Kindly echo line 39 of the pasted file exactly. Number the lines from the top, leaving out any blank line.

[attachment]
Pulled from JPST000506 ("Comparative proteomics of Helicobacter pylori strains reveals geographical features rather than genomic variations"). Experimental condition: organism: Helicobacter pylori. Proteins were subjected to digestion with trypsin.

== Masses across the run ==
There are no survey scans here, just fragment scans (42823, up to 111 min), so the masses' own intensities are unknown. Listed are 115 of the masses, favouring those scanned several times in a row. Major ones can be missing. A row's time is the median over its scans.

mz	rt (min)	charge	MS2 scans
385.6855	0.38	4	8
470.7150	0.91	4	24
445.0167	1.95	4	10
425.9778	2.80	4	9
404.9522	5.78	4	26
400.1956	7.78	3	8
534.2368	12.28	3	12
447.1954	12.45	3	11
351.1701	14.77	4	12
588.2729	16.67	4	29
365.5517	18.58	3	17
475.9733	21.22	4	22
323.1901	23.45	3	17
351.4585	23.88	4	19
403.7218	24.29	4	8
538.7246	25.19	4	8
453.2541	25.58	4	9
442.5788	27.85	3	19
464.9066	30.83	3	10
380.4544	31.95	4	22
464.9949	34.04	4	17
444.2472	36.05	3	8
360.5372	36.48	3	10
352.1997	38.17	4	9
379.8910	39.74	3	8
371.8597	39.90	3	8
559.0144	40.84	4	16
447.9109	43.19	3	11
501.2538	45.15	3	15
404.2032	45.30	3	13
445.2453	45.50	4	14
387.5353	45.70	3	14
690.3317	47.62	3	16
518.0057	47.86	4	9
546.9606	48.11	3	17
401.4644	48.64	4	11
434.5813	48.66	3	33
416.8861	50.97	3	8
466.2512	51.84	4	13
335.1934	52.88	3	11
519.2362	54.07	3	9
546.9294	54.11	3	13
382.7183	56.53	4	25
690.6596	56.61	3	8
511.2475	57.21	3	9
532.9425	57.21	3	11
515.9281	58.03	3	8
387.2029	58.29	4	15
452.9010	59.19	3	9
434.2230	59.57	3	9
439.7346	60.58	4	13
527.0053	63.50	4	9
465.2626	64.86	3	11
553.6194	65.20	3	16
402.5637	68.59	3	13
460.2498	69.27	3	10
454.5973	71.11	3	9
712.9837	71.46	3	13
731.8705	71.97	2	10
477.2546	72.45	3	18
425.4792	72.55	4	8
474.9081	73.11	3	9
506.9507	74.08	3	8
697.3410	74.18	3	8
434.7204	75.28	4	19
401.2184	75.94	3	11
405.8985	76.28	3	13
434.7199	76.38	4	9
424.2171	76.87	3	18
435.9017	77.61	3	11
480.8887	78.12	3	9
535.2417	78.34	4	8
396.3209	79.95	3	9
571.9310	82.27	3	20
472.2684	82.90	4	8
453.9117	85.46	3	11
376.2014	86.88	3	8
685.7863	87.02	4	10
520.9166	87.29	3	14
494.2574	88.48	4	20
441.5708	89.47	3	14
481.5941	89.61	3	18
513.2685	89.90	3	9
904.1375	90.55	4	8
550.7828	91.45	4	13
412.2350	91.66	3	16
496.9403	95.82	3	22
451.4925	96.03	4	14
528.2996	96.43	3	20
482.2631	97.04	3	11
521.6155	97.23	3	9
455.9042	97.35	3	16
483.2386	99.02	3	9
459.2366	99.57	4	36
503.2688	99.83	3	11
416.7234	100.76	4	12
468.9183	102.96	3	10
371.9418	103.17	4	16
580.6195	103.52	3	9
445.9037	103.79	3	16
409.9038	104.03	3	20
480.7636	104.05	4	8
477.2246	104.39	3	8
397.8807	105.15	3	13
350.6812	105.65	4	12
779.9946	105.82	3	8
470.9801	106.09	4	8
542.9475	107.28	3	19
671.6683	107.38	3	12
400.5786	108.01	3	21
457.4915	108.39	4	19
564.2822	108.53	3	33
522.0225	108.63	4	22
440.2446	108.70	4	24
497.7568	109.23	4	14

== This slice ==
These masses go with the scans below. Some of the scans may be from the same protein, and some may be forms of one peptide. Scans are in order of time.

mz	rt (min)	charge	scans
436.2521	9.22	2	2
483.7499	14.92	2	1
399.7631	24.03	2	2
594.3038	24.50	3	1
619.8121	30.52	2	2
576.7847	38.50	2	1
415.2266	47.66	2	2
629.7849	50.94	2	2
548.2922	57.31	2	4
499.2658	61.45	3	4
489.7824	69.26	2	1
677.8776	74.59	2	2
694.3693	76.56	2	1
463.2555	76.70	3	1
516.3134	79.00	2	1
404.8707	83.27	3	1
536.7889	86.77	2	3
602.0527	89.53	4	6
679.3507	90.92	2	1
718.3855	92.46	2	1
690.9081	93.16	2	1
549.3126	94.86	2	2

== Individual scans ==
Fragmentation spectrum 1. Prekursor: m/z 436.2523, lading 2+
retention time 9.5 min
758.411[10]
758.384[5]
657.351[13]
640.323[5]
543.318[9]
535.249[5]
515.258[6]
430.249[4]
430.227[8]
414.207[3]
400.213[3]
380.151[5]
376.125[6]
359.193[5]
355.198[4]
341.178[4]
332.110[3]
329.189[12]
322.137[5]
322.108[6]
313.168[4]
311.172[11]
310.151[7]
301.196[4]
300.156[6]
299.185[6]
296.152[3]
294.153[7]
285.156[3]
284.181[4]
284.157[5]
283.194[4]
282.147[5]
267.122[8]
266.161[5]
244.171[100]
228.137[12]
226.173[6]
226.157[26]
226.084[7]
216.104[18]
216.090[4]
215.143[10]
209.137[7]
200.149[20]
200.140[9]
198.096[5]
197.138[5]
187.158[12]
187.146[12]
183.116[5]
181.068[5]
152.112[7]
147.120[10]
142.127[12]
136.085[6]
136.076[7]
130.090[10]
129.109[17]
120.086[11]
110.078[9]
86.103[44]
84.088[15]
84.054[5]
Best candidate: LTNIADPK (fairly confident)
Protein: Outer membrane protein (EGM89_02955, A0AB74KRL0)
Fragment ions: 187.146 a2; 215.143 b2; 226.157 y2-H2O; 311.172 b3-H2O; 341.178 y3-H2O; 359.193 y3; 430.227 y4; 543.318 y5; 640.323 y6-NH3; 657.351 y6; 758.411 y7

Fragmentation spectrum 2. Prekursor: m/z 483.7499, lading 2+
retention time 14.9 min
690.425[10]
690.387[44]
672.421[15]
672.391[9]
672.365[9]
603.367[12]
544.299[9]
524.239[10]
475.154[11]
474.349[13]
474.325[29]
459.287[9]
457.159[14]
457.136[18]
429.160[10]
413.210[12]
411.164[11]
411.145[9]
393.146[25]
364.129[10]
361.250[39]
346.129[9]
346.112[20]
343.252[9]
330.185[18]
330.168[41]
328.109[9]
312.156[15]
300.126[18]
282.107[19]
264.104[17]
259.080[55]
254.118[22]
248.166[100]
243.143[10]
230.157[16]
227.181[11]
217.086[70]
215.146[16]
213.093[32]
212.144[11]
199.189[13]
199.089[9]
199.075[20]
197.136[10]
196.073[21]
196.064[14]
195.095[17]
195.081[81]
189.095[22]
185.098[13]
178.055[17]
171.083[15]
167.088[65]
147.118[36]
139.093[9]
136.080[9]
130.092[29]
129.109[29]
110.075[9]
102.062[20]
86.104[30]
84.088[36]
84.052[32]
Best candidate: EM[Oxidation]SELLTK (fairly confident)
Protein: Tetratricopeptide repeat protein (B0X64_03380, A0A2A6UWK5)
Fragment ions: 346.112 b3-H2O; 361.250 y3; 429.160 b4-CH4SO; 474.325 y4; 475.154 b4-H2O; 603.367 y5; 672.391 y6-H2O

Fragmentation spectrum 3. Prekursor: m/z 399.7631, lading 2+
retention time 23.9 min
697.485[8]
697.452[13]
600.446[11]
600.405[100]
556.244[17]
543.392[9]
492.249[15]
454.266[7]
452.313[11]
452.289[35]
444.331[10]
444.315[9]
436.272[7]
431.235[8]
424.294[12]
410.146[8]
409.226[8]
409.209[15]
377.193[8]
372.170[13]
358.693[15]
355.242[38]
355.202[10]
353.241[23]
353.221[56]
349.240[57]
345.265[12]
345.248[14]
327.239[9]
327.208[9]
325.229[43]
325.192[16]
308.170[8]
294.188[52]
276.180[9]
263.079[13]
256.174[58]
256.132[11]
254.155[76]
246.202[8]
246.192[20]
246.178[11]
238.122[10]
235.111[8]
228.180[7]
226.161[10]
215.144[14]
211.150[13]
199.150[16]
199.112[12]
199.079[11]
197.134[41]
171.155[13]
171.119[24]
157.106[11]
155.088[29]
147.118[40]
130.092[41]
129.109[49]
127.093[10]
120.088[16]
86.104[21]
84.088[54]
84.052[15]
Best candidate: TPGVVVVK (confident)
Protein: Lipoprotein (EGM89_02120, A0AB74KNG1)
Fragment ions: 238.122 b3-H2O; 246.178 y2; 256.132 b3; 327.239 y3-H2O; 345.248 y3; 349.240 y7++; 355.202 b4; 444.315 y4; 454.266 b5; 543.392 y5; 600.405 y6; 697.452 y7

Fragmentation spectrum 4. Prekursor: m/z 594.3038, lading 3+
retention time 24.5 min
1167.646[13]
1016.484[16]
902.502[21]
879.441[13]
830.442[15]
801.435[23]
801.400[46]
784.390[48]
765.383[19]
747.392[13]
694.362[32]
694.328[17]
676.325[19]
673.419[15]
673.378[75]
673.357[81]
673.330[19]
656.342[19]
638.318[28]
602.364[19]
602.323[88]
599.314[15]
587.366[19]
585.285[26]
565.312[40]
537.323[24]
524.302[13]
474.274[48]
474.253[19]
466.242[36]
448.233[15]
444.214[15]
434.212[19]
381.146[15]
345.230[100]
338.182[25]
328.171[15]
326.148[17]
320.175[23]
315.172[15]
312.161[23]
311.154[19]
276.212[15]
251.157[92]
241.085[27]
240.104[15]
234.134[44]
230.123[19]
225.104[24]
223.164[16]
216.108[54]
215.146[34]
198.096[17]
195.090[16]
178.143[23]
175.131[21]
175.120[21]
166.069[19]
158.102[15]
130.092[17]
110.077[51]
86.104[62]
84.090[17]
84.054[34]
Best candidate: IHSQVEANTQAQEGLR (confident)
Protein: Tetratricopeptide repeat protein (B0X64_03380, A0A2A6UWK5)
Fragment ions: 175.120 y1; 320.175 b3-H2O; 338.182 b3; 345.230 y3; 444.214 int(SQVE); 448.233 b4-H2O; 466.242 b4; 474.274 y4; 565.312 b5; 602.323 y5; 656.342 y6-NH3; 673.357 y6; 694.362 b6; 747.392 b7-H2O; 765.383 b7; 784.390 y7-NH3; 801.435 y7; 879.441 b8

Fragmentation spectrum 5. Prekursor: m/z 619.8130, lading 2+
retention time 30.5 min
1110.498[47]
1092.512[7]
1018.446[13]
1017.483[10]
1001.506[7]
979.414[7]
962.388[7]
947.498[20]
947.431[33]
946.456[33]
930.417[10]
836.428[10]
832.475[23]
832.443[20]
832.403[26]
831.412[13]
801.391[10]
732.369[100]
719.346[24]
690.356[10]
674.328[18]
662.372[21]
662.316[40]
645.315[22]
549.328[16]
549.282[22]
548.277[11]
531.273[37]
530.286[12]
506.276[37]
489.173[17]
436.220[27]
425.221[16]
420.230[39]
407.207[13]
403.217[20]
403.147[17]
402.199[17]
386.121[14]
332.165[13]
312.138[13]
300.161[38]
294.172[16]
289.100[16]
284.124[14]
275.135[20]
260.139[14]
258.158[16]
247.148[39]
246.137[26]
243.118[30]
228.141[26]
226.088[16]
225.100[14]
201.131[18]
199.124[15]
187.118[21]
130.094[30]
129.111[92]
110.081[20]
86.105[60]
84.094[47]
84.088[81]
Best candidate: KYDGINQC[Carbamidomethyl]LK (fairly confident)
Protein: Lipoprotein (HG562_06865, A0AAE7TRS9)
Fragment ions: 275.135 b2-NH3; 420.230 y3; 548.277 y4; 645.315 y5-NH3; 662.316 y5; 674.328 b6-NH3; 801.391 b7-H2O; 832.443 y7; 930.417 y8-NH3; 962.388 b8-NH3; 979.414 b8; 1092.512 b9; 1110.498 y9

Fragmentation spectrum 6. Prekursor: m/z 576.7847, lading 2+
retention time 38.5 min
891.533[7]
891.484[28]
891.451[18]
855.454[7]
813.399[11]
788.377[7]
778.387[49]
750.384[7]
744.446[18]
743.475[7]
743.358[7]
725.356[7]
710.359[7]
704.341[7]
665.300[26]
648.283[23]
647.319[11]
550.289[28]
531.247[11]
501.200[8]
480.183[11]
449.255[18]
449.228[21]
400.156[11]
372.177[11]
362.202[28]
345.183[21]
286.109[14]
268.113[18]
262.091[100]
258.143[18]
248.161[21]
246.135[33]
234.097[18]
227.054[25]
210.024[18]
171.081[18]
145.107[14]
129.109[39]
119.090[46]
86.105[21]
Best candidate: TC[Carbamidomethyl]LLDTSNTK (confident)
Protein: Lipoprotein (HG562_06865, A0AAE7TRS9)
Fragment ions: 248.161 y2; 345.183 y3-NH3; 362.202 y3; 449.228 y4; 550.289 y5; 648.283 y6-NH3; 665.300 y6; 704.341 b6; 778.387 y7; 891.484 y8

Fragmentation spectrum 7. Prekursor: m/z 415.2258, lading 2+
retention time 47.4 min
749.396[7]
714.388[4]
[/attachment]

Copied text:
546.9606	48.11	3	17